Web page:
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Essay by Daniella Schreir

25 Apr 2023

For Emily Andersen’s exhibition Somewhere Else Entirely, we commissioned an essay by Daniella Schreir, editor of the Feminist Film Journal Another Gaze.

Installation view at Bonington Gallery

“Will it be a man, will it be another woman, will it be myself?” poet Ruth Fainlight asks in the voice-over of Emily Andersen’s eleven-minute three-channel portrait film, Somewhere Else Entirely. She is referring to the notion of the “muse” and although it is not made explicit, this three-part question is one Fainlight first posed in reply to an interview at an earlier point in her career; one she is – aged ninety at the time of filming – now reflecting back on. Of course, the history of art has never cared to trace the figure of the muse in relation to the woman artist, largely because the latter has never been historicised properly, let alone mythologised. As art historian Penny Murray has it: ‘Man creates, woman inspires; man is the maker, woman the vehicle of male fantasy.’ Fainlight – a self-proclaimed feminist – nonetheless seems surprised by the confidence of her younger self: ‘At that time I said arrogantly, “My muse is myself.”

There is something refreshing about Somewhere Else Entirely in its relationship to the figure of the woman artist and constellations of influence. Now, of course, it is much more common to talk about influence than muses, and to tack this abstract, ineffable notion onto real figures. We can see this in our contemporary neoliberal feminist moment, in which the culture industries are excavating women “pioneers,” and giving them their (rightful, although sometimes cynically delineated) places in museum and gallery exhibitions, on the lists of publishing houses, and in film programmes. Somewhere Else Entirely might have represented an attempt to highlight Fainlight’s importance qua woman poet, or have used the film form as a vehicle through which to recast Fainlight as a neglected “icon” in her field (and Andersen certainly knows how to capture these, having taken portraits of women including Dame Zaha Hadid, Nan Goldin, Nico, Tracy Chapman, Helen Mirren and Whitney Houston across four decades as a photographer). Instead, there is a fundamental humility to the film on the part of both filmmaker and subject. Fainlight appears on-screen in her local park and at her home in West London. She prunes her houseplants, spins salad leaves, boils an egg, sorts through her papers, reads – and yes, writes. As well as being the elements that make up a life, these quotidian fragments make sense when read alongside her poetry. As Richard Carrington has it: ‘[Fainlight] finds strangeness and even mysticism beneath familiar surfaces. Domestic life often contains and reveals the most significant truths.’ Meanwhile, Fainlight’s voice, off screen, is edited into a monologue, and although it is obvious that she has been guided by Andersen’s questions (at times I think I can make out a non-verbal utterance that seems to come from the filmmaker) her speech feels unprompted.

Installation view at Bonington Gallery

The first few seconds of Somewhere Else Entirely plunge the viewer head-first into a psychoanalytical drama. On the middle screen, the poet appears at the end of a corridor and walks slowly towards the camera, as we hear on the voice-over:

“I’m alone in the house and suddenly feel the need to phone my mother.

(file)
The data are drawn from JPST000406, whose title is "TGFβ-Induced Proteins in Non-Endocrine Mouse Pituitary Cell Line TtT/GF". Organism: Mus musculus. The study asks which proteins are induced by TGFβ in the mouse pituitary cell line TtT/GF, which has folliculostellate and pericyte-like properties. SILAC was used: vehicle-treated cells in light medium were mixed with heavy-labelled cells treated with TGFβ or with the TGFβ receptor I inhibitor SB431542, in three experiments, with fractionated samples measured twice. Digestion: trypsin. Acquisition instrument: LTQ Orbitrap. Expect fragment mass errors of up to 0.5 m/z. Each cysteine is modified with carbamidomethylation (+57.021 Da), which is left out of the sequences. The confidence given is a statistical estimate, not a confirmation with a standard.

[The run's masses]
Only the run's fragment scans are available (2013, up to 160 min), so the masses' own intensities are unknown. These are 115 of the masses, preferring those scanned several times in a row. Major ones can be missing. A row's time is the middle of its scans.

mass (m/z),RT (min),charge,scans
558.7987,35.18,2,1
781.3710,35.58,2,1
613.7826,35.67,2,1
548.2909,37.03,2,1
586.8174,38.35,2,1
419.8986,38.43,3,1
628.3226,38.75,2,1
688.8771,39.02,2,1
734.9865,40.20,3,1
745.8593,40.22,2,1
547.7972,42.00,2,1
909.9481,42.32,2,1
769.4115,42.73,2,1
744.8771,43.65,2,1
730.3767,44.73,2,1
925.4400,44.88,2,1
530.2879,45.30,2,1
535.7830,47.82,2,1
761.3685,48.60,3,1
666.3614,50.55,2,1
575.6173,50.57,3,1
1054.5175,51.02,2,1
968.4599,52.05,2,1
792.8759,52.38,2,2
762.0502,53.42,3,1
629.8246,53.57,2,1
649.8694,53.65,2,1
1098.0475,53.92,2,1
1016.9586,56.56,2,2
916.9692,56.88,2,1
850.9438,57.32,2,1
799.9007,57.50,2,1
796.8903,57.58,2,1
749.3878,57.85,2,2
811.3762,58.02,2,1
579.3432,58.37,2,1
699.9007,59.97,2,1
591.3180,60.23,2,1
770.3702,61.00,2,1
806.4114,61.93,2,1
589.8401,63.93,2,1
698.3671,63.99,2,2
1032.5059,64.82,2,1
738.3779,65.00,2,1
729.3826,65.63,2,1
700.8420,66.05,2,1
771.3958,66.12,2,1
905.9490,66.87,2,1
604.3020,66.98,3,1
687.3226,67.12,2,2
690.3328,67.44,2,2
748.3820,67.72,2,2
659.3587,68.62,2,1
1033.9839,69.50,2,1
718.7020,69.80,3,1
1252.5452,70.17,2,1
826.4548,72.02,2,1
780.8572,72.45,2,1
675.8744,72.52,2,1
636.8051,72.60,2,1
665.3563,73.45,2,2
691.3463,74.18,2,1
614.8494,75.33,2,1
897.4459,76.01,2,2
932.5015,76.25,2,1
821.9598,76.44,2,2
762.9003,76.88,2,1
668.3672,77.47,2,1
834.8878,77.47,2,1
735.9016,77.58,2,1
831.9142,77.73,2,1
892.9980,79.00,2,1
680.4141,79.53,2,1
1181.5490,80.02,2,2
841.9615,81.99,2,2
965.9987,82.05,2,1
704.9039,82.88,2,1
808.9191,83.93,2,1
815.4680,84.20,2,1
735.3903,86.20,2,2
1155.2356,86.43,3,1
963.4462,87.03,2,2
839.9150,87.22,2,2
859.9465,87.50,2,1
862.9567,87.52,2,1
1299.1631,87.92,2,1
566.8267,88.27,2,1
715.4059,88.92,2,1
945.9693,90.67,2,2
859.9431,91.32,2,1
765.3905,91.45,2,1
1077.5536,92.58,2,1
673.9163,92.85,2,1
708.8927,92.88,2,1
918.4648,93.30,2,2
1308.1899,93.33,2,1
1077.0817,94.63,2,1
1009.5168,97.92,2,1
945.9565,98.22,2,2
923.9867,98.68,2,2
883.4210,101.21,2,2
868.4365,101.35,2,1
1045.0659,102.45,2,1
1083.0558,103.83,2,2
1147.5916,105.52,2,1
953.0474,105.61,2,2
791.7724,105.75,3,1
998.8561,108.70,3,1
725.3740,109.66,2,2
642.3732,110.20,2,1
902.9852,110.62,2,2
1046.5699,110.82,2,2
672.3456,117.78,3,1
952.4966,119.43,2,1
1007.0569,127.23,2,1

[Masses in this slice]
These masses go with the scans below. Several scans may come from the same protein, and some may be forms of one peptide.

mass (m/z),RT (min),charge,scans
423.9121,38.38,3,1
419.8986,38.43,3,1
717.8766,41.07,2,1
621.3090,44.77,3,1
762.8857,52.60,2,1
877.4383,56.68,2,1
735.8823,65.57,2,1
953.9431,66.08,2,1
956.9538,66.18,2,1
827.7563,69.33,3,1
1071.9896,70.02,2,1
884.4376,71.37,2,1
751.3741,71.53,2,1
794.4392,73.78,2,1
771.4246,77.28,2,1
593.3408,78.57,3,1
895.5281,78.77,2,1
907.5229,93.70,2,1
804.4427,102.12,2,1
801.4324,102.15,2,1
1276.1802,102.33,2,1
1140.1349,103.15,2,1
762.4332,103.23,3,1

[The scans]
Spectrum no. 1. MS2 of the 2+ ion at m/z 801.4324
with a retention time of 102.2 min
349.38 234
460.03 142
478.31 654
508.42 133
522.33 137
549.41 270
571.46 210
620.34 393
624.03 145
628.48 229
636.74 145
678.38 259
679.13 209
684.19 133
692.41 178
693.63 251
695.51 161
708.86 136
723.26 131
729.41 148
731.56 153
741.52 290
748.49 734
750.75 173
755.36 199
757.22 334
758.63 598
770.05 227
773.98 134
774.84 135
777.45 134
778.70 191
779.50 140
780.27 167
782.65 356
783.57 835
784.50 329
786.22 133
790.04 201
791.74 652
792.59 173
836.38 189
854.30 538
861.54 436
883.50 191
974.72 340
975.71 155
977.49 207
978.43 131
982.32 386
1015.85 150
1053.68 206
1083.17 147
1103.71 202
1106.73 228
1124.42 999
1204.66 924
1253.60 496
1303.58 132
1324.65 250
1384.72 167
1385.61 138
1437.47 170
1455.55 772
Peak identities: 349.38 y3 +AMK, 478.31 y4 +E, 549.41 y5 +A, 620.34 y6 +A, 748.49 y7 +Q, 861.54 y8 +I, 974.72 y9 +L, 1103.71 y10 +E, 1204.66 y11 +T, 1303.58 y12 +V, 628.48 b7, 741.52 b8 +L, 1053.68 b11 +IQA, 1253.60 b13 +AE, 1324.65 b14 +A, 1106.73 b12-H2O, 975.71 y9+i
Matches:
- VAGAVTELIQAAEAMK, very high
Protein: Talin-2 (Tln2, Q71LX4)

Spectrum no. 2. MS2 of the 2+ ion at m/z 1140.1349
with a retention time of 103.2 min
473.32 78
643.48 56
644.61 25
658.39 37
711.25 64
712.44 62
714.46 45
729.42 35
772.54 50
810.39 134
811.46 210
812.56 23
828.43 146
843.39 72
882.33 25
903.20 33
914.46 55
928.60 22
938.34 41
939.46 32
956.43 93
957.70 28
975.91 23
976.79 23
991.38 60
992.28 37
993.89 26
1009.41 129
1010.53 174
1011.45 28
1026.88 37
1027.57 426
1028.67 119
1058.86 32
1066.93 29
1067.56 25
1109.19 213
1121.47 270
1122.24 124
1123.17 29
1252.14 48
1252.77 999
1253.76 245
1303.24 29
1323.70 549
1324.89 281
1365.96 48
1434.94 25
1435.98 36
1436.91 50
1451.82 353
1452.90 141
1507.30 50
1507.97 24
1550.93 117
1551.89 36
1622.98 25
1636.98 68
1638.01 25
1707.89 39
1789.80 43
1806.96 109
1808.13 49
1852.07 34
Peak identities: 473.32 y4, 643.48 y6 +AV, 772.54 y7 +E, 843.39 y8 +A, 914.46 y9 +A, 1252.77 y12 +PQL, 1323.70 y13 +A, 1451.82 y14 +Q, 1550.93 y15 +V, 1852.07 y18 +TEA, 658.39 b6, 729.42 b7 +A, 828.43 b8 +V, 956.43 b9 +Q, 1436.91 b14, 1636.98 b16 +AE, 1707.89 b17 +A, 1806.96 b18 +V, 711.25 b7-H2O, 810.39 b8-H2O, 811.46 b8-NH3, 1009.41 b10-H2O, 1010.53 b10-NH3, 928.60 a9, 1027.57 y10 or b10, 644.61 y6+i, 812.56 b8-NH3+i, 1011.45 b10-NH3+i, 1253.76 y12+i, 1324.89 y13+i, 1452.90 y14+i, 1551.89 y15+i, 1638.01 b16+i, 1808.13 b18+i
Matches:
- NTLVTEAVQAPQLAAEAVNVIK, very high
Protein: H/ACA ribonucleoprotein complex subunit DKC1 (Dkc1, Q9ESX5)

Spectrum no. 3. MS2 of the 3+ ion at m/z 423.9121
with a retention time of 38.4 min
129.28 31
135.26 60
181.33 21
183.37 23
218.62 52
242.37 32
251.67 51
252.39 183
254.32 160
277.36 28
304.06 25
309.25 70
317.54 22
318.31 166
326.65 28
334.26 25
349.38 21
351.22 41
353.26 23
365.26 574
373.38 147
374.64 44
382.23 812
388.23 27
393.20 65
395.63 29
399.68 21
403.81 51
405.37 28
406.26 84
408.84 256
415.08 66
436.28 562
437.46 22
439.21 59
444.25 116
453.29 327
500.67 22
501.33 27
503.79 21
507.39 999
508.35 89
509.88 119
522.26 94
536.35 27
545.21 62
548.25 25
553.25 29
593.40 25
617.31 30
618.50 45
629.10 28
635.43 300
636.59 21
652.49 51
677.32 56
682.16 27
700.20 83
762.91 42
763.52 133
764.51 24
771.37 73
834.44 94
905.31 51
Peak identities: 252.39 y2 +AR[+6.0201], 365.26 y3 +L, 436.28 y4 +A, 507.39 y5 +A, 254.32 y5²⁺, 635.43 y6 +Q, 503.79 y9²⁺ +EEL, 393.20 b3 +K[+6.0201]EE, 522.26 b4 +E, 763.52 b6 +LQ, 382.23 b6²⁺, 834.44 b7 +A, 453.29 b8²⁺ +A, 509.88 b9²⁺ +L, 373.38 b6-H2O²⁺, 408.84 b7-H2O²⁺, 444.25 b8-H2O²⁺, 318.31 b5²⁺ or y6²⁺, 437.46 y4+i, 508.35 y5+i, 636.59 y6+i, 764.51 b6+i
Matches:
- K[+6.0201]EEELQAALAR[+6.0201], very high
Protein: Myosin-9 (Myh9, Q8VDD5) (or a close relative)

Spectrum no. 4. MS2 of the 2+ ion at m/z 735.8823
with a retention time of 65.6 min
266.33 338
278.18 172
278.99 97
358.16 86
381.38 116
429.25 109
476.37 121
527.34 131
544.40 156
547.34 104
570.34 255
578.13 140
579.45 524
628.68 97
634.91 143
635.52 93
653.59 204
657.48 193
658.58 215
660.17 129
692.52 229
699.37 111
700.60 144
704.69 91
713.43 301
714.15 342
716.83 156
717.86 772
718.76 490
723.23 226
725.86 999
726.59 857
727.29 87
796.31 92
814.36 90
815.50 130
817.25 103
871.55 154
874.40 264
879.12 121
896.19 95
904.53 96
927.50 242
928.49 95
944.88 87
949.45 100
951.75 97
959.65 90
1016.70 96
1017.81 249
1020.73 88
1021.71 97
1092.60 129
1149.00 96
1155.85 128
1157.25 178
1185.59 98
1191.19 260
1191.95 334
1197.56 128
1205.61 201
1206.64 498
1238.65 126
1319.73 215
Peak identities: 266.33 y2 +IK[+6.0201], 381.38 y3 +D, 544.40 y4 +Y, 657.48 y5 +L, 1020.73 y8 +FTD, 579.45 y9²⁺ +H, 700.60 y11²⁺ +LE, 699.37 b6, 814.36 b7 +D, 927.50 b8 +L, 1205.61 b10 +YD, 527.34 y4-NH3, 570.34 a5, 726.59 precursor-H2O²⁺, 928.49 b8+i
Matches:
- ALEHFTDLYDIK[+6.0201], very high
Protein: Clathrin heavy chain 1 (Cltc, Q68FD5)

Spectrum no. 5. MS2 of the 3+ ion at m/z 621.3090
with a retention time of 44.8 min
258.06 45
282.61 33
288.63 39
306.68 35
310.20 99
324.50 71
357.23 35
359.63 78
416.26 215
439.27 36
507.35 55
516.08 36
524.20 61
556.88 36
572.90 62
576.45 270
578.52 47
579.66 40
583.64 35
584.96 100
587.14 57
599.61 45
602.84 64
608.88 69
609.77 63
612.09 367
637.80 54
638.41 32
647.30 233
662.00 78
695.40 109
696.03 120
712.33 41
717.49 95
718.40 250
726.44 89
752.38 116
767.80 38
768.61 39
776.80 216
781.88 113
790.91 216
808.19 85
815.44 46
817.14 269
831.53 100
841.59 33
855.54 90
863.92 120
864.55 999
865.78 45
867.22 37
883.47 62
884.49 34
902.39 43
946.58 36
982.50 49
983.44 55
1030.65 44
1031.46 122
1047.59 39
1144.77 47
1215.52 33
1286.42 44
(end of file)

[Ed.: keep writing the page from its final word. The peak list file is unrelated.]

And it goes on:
But it’s decades since she died – and I don’t remember having this urge before…”   

From the depths of the dream-world, Fainlight’s voice brings us into the concrete and pragmatic with a start. We realise that she has been quoting the first line of one of her poems (‘A Meeting with My Dead’), and instead of unpacking or analysing it, she begins to discuss the shaping of its form. Andersen, meanwhile, cuts away from the corridor and to several annotated pages. Fainlight’s hands gesticulate above them. “I’m already reaching the place of not knowing what I’m going to write next,” she says. And, a few moments later: “I only know what the poem is going to say when I’m writing it”. Throughout Somewhere Else Entirely, Fainlight hovers above and circles her practice, sometimes capturing the inability to describe how a poem is made: “I only discover what I’m going to say while writing it”, at others admitting her powerlessness: “I’m in the hands of the poem”.

Somewhere Else Entirely is the product of a coincidence. Alongside her photographic practice, Andersen teaches at Nottingham Trent University. During a train ride back to her London base in 2011, she came across a review of Fainlight’s New & Collected Poems, accompanied by a picture of the poet. Andersen realised she had seen this woman in her neighbourhood and took a clipping of the review. The next day at her local market, Andersen saw Fainlight and approached her with the proposition of a portrait. In Andersen’s telling, Fainlight wasn’t immediately convinced but emailed Andersen a few weeks later. A portrait was taken, a friendship emerged and then, over the following decade, a filmic portrait. The film represents an encounter in the longue durée, which seems pertinent to Fainlight’s practice, in which she can spend “months or even years” on a single poem. Nevertheless, the initial, delicate meeting between the women is, I think, detectable in Somewhere Else Entirely whose visual montage is shaped by Fainlight’s narration. At no moment does it seem as though the filmmaker is bending the poet’s words to her aesthetic desires.. In its form, it is as though Andersen has taken Fainlight’s practice as a cue for her moving portrait.

Daniella Schreir